Victorian ALP state secretary Erik Locke headed off yesterday to join Labor-leaning PR outfit CPR with one final blast – at Crikey. Your correspondent received a call from Locke after we reported his resignation, and Erik wasn’t a happy camper.

“I did not negotiate the preference deal with Family First. It was done at a federal level,” he told us. “I did not brief journalists about branch stacking – I was in New Zealand when the story broke.

“What’s more, I didn’t leak my resignation letter to Jon Faine. I sent the letter to Brian (Daley) on Friday and this morning to admin committee members. And the quotes you attributed to me in the letter are wrong.”

We have obtained a copy of Locke’s resignation letter which, frankly, is not nearly as good as the version we reported on yesterday. A fairly mundane effort, there’s a bit of brown-nosing to Premier Steve Bracks and the old “personal reasons” excuse gets trotted out. So who did negotiate the infamous Family First preference deal? We are informed that it wasn’t all Locke’s handiwork. Locke, only ever a compromise candidate for the secretary position, has never really proven himself to be skilled at “the numbers”. He needed some help in securing the FF deal.

One operator who’s hoping no-one notices his role is SL warlord and federal MP Alan Griffin (Member for Bruce, shadow for sport & recreation). Apparently Griffin joined Locke in conducting the negotiations with FF in Victoria – and played a role in the national negotiations, too. Griffin was confident heading into the election and, with his eye on a ministry or shadow ministry spot, personally called marginal seat candidates to let them know what great work he was doing with FF. Griffin has always fancied himself as a hardened Left numbers-man, but the reality is that, beyond his own preselection, he’s yet to actually bring anything else off successfully.

Finally, we asked Locke to put his thoughts to pen: “I’ve just had a sh*t sheet written about me,” he complained. “I’m not going to dignify it with a response.” So here, in its place, is his resignation letter:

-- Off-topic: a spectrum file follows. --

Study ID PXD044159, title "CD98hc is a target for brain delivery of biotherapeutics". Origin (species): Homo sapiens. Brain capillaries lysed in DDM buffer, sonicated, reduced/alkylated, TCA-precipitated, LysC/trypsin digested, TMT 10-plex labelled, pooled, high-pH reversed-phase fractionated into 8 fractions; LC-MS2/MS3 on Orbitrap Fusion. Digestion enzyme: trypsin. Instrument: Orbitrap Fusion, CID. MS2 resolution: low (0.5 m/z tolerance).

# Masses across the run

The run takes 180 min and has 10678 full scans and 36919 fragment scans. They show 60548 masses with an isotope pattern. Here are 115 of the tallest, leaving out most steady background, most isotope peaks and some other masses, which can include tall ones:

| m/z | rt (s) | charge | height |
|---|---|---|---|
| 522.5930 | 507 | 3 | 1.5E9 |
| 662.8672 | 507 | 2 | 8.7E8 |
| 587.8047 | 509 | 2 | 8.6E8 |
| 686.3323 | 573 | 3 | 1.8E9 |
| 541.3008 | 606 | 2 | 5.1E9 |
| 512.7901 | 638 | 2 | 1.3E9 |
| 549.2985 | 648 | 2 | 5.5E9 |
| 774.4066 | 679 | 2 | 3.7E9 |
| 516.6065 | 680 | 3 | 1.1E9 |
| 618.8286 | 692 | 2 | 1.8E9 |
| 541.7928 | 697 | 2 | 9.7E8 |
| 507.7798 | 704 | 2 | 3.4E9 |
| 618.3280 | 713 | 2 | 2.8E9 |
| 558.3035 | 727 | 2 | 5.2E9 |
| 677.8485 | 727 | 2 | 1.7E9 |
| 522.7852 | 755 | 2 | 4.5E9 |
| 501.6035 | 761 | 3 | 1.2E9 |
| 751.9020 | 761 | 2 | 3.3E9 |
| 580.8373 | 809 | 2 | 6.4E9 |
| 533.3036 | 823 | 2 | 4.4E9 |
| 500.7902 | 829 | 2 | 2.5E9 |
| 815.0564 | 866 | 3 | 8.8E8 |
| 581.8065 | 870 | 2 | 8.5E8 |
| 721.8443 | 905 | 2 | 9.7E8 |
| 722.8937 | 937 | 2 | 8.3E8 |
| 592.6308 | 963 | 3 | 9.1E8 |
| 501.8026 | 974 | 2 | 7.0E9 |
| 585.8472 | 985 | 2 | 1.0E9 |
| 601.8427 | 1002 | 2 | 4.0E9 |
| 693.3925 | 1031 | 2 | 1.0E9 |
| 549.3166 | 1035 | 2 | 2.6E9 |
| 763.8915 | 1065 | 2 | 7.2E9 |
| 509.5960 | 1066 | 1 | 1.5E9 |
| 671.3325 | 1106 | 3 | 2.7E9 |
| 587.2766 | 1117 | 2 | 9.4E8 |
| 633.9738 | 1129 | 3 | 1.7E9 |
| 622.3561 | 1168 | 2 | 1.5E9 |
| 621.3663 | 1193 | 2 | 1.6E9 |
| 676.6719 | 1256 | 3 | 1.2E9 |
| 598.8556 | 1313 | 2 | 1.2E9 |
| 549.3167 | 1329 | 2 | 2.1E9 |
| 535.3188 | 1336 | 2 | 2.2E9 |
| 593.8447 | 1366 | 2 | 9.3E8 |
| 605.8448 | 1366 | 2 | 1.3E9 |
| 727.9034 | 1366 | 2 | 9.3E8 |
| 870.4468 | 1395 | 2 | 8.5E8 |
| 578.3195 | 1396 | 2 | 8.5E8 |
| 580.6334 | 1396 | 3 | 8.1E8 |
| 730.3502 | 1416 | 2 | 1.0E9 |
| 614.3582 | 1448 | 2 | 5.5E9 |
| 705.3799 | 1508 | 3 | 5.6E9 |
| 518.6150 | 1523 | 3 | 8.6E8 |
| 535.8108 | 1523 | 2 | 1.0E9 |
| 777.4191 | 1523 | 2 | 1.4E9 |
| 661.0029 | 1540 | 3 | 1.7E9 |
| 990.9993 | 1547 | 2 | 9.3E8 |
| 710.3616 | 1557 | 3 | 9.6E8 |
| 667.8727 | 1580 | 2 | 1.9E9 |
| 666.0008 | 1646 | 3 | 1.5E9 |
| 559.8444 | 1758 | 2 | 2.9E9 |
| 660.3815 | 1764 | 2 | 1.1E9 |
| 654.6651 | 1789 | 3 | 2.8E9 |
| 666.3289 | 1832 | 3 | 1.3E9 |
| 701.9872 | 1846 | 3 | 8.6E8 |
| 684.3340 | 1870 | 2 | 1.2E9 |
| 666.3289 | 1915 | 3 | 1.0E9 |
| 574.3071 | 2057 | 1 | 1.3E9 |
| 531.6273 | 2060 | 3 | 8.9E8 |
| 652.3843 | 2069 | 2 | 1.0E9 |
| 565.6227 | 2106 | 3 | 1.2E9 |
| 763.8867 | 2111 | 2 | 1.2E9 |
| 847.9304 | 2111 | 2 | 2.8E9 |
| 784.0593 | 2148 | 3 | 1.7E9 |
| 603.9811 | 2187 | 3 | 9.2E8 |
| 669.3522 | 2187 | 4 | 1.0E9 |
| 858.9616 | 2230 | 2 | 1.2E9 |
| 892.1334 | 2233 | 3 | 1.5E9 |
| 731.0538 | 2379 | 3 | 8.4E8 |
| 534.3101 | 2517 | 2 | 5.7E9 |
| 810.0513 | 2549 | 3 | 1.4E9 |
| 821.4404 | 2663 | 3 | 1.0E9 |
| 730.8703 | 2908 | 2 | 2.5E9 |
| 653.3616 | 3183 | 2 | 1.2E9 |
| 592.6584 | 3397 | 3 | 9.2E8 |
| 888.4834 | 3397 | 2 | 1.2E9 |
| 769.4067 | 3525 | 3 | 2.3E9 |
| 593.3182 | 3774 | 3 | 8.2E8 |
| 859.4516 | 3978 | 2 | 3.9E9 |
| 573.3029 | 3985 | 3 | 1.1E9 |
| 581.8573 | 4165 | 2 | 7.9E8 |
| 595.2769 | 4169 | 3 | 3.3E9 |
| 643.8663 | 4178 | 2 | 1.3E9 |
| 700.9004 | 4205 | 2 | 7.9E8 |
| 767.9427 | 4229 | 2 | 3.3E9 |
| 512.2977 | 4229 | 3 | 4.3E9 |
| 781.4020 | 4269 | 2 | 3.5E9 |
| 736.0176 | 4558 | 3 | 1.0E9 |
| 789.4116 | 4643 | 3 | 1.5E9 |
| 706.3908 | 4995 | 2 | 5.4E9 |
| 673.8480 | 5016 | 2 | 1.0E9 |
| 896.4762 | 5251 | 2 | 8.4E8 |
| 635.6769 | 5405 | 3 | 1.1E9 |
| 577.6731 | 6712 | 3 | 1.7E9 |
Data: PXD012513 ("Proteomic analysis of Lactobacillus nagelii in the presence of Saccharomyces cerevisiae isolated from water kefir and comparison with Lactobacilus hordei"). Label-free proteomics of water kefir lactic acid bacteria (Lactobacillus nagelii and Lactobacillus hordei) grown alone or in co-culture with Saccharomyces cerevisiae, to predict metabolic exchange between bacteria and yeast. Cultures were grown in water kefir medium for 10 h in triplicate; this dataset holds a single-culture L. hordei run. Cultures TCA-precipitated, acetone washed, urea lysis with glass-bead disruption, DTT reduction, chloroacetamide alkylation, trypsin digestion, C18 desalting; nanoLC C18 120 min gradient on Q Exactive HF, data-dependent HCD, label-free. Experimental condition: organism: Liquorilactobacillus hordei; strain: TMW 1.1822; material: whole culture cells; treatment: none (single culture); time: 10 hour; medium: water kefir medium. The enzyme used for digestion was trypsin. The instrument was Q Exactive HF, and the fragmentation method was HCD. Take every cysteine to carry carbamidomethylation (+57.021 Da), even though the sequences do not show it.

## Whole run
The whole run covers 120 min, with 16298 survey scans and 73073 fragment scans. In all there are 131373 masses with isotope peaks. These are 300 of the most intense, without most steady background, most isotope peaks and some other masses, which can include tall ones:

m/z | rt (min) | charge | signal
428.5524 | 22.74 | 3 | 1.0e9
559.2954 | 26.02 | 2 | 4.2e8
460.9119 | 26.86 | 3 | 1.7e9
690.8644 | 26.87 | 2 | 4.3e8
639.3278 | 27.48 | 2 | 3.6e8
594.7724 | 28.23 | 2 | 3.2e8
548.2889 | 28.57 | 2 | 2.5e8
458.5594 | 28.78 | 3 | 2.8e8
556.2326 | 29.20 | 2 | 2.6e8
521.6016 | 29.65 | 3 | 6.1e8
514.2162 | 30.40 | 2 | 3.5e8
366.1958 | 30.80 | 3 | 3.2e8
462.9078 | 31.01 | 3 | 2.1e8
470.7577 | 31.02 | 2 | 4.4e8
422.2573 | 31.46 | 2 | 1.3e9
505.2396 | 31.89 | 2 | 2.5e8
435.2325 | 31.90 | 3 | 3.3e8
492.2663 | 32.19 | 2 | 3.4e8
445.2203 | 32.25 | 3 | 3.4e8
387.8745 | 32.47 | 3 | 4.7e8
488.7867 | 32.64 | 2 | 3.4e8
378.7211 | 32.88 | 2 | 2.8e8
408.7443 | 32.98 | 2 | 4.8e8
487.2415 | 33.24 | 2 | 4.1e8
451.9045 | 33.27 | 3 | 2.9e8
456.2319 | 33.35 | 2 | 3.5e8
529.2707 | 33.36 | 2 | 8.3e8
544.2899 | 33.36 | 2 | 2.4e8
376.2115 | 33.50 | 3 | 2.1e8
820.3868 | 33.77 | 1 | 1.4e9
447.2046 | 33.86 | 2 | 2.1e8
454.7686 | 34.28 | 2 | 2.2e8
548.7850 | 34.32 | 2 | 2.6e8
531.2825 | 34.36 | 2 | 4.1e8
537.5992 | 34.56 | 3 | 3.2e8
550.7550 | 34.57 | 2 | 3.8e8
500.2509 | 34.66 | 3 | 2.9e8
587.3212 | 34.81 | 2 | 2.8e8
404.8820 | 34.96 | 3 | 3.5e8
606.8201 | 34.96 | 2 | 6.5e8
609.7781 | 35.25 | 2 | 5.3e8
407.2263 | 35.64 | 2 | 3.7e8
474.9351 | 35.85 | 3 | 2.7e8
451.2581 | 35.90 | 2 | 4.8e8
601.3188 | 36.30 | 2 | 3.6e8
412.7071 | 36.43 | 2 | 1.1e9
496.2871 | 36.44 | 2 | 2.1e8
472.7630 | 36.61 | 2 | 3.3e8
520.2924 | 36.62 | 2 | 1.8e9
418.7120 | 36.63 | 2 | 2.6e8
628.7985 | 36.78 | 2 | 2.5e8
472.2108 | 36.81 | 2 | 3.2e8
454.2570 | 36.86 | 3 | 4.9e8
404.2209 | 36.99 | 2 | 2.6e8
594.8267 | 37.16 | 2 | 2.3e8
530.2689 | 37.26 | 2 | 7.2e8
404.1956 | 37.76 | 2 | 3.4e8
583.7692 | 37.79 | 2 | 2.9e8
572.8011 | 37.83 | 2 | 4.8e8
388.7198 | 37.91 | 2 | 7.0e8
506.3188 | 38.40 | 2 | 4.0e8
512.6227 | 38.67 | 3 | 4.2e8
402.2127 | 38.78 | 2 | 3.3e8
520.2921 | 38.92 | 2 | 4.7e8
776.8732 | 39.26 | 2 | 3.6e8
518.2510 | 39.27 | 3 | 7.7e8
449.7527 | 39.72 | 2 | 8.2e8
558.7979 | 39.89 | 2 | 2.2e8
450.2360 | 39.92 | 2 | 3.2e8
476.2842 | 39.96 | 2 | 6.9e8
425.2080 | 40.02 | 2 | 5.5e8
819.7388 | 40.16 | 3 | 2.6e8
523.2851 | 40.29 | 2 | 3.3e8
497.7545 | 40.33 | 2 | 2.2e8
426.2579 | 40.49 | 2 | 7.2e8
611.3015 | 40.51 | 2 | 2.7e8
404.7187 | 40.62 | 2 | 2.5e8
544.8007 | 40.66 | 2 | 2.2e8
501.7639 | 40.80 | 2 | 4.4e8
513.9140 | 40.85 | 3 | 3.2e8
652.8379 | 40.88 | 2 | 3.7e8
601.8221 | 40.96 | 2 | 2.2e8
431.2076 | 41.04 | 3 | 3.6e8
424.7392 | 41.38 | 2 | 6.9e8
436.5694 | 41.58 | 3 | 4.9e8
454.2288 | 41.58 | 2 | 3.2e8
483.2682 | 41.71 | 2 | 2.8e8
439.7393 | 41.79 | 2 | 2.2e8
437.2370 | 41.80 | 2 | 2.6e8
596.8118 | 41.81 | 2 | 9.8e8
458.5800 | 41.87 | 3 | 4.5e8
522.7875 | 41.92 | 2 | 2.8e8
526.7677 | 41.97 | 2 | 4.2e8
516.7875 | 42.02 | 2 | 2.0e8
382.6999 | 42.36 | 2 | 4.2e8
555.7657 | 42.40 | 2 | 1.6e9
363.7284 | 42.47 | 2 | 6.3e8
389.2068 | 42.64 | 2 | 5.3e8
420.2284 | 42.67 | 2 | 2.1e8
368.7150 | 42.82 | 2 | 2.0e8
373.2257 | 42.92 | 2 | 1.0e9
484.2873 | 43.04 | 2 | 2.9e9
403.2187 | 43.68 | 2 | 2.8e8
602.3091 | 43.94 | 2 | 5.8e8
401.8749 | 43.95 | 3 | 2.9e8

Brian Daley
C/- LHMU
117-131 Capel St
NORTH MELBOURNE 3051

Dear Brian

I write to inform you of my resignation from the position of State Secretary of the Victorian Branch of the ALP, effective as at 29 April this year.

My departure from the Victorian Branch is due to personal reasons.

After 14 years of working for the Party, I feel that the time has come to move on and take up new challenges. I have worked on 5 federal and 6 state elections and served in senior government and Party posts – I think I’ve earned a break from the high intensity life of politics.

I feel the time is right for someone new to fill the role, and that those currently with a majority on the Administrative Committee should take on the task of governing the Party, with a new State Secretary drawn from their ranks.

In the past two years, I have had the opportunity to work closely with a range of talented and hardworking individuals. They include State Office Officials, Members of Parliament, union secretaries and members of the ALP. Their commitment to electing Labor governments for the betterment of our community has been an invaluable source of assistance in carrying out my duties as State Secretary. They have my sincere thanks.

I wish in particular to thank Premier Steve Bracks for his ongoing support and assistance. He is one of the most decent people I know, genuinely committed to making Victoria a better place. The ALP is lucky to have him and I know that the Victorian people appreciate his qualities and will re-elect him in 2006.

The ALP Victorian Branch is in good shape. We hold State Government and we are the best performing mainland state at a federal level. Financially we are well and truly in the black and fireproofed for the future. I am proud of the contribution I have made to that achievement.

The ALP has my very best wishes for its future success. I know the ALP will achieve that success through unity, adherence to its rules and values and by respecting the diversity of opinions that exist amongst our membership. Above all else, the ALP will succeed by electing Labor Governments that represent the needs of all Australians.

Yours sincerely
Erik Locke
State Secretary
Friday, 15 April 2005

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